Blogged by Ujihisa. Standard methods of programming and thoughts including Clojure, Vim, LLVM, Haskell, Ruby and Mathematics written by a Japanese programmer. github/ujihisa

Thursday, August 20, 2009

Visited Bay Area

It was my fourth visit to Bay Area also known as Silicon Valley. I stayed at my friend rakusai's house.

During the visit, almost all time I had been in Palo Alto.

Palo alto from wikipedia

palo alto facebook

Bay Area in Summer

Actually it was my first time to stay there in a summer season. I was truly surprised how it was cold, particularly in San Francisco. It was colder than in Vancouver, Canada.

summer san francisco

san francisco

I met some great people

First, I went to San Francisco to meet github people. San Francisco is pretty far from Palo Alto, so I had to came back soon. And also unfortunately the meetup place was very crowded and noisy, I had trouble with listening English there but I certainly met them. Thanks Tom, the next time is my turn to treat you to good alcohols.


Actually I would like to visit Engine Yard to meet Yahuda again as well, but he seemed to be so busy and I didn't want to bother him, so I couldn't met him this time.

Second, I met some Japanese friends include kenn, nobu and shotbt. I heard that kenn is making something new. Here I'll pass it over in silence.

photo from twitshot

Third, I went to Stanford University to meet a researcher and a professor. I asked the professor if my thought would be suit for your research team or not. I was anxious about it, but the professor answered it's absolutely theirs. I decided where to join a research team at the time if I would be admitted the university.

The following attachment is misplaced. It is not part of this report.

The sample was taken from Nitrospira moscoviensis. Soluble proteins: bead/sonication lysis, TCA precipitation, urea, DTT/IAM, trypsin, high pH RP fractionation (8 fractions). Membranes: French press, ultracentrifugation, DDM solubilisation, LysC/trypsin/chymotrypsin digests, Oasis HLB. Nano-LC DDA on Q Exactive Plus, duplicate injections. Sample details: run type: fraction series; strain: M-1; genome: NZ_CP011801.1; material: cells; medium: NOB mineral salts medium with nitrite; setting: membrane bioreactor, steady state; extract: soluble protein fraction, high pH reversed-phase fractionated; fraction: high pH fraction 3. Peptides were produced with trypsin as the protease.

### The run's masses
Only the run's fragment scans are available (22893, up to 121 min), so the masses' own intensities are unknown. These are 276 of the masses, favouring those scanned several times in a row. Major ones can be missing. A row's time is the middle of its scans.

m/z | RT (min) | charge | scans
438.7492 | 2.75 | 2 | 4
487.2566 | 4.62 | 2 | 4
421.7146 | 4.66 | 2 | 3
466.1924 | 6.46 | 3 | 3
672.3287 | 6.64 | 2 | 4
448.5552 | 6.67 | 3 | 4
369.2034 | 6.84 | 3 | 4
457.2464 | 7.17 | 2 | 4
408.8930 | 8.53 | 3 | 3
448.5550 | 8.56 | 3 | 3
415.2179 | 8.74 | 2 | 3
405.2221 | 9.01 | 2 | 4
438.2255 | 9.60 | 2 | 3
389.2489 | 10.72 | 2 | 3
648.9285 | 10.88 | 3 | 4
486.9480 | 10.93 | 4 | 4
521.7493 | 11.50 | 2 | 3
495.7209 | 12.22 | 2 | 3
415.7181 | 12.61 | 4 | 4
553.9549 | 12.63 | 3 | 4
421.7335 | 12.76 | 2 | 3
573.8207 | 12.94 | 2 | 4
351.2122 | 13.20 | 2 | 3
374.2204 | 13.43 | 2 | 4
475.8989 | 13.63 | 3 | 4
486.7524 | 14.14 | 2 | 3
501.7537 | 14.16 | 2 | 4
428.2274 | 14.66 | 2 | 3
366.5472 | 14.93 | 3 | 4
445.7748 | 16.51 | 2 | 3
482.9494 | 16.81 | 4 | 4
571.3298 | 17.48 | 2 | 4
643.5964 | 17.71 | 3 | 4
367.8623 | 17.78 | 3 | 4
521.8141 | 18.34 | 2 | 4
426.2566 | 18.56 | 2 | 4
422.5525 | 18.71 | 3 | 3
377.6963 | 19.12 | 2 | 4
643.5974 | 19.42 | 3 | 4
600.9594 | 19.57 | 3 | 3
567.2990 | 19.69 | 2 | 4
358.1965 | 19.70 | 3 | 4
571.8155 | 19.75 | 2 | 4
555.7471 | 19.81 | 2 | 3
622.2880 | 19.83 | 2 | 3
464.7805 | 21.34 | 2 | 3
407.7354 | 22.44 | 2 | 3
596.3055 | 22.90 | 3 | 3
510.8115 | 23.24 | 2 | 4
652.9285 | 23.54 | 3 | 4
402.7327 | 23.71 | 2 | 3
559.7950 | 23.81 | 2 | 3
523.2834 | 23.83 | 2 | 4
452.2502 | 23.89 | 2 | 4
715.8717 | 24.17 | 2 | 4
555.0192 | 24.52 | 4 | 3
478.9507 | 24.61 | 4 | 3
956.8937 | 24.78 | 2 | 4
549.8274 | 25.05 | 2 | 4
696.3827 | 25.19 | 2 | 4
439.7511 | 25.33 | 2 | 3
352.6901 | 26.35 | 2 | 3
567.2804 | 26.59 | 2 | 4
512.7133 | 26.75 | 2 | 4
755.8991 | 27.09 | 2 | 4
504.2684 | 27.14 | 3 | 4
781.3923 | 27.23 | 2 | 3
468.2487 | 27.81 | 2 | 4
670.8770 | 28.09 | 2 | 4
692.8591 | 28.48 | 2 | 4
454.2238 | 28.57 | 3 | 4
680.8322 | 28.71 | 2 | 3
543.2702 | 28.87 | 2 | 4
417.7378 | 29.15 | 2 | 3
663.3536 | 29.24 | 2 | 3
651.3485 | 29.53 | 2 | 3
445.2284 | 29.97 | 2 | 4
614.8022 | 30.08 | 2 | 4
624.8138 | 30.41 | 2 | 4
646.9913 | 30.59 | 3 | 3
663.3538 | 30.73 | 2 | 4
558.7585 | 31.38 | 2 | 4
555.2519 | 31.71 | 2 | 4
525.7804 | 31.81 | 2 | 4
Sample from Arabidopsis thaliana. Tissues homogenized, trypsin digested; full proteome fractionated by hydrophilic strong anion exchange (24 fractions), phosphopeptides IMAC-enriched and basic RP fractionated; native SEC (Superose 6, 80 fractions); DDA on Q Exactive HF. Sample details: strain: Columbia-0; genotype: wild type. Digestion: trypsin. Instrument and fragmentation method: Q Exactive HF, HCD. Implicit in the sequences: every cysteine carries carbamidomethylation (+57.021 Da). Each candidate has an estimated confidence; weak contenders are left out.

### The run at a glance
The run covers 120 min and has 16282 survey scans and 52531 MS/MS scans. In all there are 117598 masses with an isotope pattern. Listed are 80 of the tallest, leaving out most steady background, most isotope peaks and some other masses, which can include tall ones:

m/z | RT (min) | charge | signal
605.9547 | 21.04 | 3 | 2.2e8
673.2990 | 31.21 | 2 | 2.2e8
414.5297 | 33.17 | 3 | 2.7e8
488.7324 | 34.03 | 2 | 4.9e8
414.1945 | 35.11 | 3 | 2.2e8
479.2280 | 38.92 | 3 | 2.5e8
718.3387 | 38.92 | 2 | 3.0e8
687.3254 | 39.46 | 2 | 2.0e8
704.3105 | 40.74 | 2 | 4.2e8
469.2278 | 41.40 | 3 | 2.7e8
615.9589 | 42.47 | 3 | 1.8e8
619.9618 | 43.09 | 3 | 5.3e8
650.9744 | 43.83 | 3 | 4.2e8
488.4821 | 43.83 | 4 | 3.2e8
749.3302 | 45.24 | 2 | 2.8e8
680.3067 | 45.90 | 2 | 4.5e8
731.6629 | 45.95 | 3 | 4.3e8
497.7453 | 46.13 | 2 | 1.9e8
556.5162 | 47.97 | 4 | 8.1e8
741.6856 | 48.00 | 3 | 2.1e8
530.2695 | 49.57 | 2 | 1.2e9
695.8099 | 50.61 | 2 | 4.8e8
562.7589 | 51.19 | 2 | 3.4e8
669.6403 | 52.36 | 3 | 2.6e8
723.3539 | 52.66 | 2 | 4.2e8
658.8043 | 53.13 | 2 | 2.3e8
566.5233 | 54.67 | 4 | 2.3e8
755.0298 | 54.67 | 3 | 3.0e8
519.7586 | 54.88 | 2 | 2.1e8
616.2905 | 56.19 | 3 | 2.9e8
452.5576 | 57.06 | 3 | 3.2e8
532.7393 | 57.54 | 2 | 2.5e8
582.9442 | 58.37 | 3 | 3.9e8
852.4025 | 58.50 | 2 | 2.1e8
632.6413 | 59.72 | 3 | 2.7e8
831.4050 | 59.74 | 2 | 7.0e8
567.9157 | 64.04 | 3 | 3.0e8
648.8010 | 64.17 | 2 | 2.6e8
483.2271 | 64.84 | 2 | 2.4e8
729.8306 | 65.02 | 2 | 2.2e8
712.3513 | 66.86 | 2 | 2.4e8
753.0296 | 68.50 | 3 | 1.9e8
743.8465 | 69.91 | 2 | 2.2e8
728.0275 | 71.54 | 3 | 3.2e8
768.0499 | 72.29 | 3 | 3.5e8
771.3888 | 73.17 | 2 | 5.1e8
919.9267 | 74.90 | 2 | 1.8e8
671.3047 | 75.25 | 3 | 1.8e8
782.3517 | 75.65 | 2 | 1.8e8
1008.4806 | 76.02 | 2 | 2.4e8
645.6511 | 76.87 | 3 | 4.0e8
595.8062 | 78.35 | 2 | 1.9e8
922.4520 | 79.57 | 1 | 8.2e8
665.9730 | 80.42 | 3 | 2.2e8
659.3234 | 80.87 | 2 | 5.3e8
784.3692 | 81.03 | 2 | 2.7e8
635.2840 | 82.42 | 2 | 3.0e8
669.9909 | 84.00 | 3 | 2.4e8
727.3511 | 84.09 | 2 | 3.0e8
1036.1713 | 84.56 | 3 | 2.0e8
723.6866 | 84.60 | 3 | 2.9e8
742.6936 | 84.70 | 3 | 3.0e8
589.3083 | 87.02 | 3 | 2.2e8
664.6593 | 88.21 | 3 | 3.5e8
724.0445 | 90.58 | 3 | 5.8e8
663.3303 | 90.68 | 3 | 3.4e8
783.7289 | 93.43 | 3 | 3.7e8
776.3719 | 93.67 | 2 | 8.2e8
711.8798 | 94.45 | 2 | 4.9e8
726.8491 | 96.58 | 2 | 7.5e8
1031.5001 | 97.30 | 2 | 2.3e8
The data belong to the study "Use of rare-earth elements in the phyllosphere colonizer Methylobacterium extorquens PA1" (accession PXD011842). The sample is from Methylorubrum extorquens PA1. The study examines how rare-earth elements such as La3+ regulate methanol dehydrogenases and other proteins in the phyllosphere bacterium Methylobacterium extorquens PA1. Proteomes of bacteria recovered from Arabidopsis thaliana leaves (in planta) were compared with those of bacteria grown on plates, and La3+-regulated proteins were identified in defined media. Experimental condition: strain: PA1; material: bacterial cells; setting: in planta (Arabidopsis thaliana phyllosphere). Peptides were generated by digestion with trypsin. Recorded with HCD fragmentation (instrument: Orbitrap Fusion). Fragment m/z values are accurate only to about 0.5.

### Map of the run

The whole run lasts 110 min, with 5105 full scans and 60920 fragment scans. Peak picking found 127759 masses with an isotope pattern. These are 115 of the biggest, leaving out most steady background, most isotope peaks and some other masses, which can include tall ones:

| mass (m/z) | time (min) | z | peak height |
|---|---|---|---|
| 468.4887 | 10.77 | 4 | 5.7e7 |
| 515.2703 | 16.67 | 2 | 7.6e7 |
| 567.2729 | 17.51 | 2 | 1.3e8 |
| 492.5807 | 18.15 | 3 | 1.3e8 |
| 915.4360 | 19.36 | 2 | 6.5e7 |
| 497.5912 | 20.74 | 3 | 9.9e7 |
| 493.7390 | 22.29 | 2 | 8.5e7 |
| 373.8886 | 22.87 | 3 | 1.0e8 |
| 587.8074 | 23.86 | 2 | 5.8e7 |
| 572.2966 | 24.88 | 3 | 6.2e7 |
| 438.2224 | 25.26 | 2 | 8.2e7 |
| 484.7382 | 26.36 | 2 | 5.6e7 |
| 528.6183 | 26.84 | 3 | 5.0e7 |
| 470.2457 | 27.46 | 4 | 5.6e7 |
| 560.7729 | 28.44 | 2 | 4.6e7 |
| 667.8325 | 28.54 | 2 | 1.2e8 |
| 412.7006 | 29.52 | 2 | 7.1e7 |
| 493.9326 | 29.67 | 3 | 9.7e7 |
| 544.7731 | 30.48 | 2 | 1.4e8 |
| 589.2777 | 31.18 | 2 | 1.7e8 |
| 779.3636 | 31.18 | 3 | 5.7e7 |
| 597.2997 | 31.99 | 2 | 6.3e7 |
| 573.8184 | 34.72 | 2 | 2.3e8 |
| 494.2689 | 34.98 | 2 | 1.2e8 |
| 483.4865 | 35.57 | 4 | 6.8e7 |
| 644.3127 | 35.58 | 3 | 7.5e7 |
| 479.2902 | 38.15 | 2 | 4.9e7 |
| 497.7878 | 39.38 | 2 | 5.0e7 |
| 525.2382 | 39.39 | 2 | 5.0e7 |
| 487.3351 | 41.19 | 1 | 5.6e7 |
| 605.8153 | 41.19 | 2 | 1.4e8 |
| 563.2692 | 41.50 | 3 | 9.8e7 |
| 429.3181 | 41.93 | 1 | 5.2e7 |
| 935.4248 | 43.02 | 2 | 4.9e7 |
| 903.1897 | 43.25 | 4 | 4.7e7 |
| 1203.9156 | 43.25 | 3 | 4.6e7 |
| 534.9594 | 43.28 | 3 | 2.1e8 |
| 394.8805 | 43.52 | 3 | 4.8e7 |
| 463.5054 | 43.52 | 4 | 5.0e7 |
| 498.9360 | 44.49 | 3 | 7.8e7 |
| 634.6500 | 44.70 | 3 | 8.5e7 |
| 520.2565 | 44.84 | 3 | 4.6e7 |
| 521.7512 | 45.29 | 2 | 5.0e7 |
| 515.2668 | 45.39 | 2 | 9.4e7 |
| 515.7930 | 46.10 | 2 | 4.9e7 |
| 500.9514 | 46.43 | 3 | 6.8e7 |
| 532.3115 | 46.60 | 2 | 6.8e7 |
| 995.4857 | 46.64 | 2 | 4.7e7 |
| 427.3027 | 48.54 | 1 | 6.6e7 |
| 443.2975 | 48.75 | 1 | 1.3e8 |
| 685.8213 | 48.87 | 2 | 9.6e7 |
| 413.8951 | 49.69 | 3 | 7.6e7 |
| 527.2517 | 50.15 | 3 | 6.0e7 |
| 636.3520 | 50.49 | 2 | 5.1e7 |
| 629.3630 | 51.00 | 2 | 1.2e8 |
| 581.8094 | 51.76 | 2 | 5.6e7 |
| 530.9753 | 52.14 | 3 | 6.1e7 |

Now I'm in a hot country, Vancouver. Now I can see my goal in 2009 and the beginning of 2010. I will keep doing the thing what I should do.

My next visit to Bay Area may be November.

All photos are from flickr CC search.

Tuesday, August 18, 2009

Any Programming Languages Without Their Syntactic Sugars Are Esoteric Languages

Haskell is one of the ultimate programming language. Haskell has user friendly syntax, pragmatic purely functional model and really simple notation. But when it comes to throw the syntactic sugars, Haskell became an esoteric languages like yhara showed.

You can easily imagine how the Ruby programming language without its syntactic sugars is like.

Sunday, August 16, 2009

Try EventMachine

The Ruby library EventMachine makes us easy to write a network server/client software on Ruby.

Here's an echo server described in the EventMachine README.

require 'eventmachine'

module EchoServer
  def post_init
    puts "-- someone connected to the echo server!"

  def receive_data data
    send_data ">>>you sent: #{data}"
    close_connection if data =~ /quit/i

  def unbind
    puts "-- someone disconnected from the echo server!"

EventMachine::run {
  EventMachine::start_server "", 8081, EchoServer

Let's try it. Save the code to a.rb and do the command:

$ rake build
$ ruby -Ilib a.rb

Now the echo server started on port 8081. Let me check it on another terminal.

$ telnet localhost 8081
Trying ::1...
telnet: connect to address ::1: Connection refused
Trying fe80::1...
telnet: connect to address fe80::1: Connection refused
Connected to localhost.
Escape character is '^]'.
>>>you sent: hi
>>>you sent: hey

It certainly worked.

Say server

OSX has say command which speaks the given sentence. Now I'll write Say Server to handle notification from a remote machine.

require 'eventmachine'

module SayServer
  def receive_data(data)
    system 'say', data

EventMachine::run {
  EventMachine::start_server "", 8081, SayServer

It was too easy to fix it.